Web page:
Homework Help

Much of America’s founding mythology is based on the idea of the land as an untouched...

user profile pic

pinklovr | eNotes Newbie

Posted July 21, 2013 at 4:57 PM via web

dislike 0 like
  1. Much of America’s founding mythology is based on the idea of the land as an untouched wilderness, yet most scholars now agree that this pristine myth [p. 365] was a convenient story that the early settlers told themselves. What kinds of actions did the myth support, and how did it serve the purposes of the settlers?

1 Answer | Add Yours

user profile pic

Ashley Kannan | Middle School Teacher | (Level 3) Distinguished Educator

Posted July 22, 2013 at 12:17 AM (Answer #1)

dislike 0 like

Essentially, the "pristine myth" helped to advance the colonization and control of the new world. In advocating the "pristine myth," it became easier to justify controlling the new world. The myth rested in "the belief that the Americas in 1491 were an almost unmarked, even Edenic land, 'untrammeled by man." Essentially, it "whitewashes" what was done to the indigenous people of the region. The pristine myth helped to accomplish the settlers' purpose of being able to take what they wished, removing all perceived obstacles in their path, and being able to hold and use the land for their own purposes.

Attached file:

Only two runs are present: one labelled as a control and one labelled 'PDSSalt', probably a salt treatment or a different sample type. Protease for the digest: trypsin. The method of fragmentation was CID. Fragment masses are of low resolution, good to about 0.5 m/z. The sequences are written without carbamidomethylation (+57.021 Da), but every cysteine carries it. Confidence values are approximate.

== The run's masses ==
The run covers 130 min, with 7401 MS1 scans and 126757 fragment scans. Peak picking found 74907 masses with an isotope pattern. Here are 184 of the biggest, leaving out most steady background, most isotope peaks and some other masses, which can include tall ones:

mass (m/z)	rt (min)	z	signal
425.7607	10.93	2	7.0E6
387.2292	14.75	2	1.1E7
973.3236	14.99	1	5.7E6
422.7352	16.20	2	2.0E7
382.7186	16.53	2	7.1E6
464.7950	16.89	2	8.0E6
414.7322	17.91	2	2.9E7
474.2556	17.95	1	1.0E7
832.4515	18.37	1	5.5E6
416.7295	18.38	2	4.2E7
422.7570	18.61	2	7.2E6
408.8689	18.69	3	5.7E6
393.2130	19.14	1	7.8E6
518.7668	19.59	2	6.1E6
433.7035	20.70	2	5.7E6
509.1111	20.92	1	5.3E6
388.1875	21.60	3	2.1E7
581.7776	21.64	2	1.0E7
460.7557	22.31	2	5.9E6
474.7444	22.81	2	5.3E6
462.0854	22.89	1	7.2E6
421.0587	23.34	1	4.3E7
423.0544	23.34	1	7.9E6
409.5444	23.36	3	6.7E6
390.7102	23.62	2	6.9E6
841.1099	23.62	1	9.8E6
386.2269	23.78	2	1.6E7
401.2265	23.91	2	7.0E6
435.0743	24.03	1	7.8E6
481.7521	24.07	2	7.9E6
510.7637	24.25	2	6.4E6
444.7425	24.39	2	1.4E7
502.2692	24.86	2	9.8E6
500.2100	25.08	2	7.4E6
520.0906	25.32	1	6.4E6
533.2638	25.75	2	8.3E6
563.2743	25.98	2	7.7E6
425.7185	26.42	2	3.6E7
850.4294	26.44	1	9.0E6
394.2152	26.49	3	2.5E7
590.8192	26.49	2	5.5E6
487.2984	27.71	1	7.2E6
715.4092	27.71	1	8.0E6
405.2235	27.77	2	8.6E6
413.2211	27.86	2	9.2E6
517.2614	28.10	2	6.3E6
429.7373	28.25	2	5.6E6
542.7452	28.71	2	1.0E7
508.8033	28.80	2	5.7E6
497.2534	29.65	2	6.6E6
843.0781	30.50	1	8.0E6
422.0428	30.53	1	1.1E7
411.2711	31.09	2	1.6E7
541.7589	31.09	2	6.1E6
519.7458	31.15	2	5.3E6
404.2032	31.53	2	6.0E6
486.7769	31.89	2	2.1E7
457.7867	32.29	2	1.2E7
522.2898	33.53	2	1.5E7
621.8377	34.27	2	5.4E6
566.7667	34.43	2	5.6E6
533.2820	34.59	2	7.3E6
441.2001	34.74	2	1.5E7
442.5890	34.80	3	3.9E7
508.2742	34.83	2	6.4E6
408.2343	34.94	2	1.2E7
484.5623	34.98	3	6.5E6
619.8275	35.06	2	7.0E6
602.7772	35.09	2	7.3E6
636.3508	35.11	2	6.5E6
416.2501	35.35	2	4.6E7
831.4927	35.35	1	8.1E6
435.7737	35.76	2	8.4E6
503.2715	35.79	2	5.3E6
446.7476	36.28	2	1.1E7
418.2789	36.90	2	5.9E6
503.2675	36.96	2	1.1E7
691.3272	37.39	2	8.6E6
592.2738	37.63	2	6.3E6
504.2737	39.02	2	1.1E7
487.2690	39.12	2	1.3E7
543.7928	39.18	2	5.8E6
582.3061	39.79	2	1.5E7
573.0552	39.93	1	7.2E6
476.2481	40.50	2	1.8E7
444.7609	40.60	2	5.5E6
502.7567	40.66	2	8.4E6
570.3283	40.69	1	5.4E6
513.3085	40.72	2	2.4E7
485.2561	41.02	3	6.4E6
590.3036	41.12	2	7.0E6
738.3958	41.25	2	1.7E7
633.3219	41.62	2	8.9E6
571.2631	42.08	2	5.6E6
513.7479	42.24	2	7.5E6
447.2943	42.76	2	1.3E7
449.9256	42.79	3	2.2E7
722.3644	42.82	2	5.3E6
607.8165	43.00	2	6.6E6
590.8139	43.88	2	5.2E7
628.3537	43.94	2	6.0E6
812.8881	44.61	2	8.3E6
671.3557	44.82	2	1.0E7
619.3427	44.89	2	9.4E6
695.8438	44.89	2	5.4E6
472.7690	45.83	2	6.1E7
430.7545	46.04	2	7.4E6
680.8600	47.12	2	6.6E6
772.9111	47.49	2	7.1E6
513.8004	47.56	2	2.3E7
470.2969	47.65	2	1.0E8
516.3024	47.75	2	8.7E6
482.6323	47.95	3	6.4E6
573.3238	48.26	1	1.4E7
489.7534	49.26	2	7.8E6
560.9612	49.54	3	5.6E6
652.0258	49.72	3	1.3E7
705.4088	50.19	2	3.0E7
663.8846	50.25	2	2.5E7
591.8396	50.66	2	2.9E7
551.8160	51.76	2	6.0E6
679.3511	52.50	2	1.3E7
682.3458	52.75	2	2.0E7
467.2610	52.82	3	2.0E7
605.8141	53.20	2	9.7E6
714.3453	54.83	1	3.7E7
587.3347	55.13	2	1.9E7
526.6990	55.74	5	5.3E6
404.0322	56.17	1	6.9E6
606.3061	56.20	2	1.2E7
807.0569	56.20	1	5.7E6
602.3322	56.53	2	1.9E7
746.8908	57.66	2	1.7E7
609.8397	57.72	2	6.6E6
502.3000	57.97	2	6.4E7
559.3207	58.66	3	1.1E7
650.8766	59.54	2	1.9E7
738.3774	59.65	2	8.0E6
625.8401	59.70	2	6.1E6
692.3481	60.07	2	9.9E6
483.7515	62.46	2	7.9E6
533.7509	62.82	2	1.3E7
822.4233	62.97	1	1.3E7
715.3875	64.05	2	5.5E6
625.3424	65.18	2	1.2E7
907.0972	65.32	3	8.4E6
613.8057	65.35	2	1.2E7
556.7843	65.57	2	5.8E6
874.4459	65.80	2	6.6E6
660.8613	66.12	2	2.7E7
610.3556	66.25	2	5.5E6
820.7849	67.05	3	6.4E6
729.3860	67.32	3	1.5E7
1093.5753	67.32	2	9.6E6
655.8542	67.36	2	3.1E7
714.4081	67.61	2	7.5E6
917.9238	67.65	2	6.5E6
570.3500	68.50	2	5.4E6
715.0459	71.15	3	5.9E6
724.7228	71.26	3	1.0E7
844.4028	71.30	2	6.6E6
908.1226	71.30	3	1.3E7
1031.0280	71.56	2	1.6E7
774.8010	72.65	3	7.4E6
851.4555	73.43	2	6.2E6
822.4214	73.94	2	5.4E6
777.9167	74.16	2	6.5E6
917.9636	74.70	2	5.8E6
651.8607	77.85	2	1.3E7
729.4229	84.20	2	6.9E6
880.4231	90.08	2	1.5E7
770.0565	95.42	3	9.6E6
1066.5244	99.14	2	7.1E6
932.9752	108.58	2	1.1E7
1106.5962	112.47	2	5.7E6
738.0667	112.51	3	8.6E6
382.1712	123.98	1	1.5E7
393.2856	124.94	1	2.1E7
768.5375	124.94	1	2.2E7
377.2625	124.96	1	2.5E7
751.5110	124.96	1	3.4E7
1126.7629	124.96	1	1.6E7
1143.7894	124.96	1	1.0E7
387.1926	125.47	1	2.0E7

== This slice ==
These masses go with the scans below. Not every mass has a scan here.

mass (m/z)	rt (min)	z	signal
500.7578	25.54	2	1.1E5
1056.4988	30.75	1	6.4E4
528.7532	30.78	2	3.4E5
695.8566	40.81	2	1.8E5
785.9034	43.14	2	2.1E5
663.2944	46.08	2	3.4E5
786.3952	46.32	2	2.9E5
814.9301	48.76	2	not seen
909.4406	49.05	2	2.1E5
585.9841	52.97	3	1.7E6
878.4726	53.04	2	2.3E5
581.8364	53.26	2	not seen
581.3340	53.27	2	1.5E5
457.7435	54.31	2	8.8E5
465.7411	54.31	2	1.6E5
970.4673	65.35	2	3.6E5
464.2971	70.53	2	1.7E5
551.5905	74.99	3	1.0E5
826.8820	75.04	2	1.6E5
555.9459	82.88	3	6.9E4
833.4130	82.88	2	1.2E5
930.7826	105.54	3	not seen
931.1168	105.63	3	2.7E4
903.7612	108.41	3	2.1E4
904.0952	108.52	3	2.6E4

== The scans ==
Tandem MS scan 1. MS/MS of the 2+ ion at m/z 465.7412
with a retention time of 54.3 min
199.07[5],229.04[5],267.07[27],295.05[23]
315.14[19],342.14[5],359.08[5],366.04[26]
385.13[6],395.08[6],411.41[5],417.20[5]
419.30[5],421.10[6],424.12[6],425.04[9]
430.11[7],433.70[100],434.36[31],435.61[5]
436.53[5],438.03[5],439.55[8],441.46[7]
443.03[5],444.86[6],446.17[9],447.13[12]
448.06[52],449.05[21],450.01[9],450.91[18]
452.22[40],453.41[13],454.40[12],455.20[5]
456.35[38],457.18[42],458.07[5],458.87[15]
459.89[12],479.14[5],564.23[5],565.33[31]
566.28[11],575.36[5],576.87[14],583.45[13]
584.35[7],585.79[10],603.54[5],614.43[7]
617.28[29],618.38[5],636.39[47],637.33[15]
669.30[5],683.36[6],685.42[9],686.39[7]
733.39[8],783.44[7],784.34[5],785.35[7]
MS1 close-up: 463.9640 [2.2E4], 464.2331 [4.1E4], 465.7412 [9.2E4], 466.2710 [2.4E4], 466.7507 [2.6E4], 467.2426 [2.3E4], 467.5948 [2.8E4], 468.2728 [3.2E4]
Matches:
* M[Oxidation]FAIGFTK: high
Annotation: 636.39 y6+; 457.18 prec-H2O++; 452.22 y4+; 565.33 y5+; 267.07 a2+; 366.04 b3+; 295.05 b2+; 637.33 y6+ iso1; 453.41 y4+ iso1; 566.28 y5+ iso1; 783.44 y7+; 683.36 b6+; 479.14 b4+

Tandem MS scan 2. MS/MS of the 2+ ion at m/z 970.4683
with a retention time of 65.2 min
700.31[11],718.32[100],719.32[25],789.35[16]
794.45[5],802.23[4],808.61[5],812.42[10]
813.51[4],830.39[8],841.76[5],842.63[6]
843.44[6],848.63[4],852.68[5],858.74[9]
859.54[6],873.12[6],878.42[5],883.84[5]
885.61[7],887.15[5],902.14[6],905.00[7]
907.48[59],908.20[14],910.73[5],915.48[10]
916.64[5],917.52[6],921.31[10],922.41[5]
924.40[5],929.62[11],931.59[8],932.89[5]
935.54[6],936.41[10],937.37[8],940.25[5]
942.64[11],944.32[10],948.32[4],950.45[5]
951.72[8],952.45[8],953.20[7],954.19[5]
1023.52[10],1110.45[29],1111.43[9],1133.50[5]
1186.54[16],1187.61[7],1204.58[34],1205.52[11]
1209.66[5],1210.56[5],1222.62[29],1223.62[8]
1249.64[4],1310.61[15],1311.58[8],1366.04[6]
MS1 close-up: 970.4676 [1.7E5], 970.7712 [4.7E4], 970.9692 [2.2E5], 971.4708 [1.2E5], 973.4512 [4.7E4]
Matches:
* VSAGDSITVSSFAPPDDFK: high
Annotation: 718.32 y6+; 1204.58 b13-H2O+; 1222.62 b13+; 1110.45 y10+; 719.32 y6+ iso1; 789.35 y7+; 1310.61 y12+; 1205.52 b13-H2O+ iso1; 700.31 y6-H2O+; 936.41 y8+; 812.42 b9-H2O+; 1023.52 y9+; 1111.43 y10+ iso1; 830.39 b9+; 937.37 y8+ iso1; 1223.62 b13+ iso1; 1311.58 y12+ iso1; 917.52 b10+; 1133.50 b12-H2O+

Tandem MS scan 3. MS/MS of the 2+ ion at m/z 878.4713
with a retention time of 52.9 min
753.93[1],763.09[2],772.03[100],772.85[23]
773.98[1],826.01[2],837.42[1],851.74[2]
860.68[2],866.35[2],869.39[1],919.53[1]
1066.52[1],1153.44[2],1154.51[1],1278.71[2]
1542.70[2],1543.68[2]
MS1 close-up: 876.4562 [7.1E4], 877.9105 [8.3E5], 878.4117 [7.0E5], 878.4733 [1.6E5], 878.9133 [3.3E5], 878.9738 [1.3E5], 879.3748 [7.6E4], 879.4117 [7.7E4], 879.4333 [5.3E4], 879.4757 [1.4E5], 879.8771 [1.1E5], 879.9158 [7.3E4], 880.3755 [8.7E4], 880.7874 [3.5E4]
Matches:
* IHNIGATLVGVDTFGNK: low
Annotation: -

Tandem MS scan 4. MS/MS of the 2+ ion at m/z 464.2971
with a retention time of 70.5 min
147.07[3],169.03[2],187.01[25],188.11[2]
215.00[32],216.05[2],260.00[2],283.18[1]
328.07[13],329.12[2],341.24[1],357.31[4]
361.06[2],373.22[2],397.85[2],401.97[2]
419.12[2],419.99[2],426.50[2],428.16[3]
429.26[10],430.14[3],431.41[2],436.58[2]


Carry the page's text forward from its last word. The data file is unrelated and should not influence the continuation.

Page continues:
The "pristine myth" is a reflection of the silencing of voice that happened in the colonization and control of the new world.  In order to advance the narrative of control and ownership, there had to be a removal of indigenous voice.  Rather than accept that the voice being silenced was of equal caliber and capacity than the European voice, the "pristine myth" helped to justify why settlers did what they did.  If there was no one on the land, if it was "untrammeled by man," and the land was open, then it makes it easier to overtake it.  The consolidation of power and control is demonstrated in the advocacy of the "pristine myth."

Sources:

Join to answer this question

Join a community of thousands of dedicated teachers and students.

Join eNotes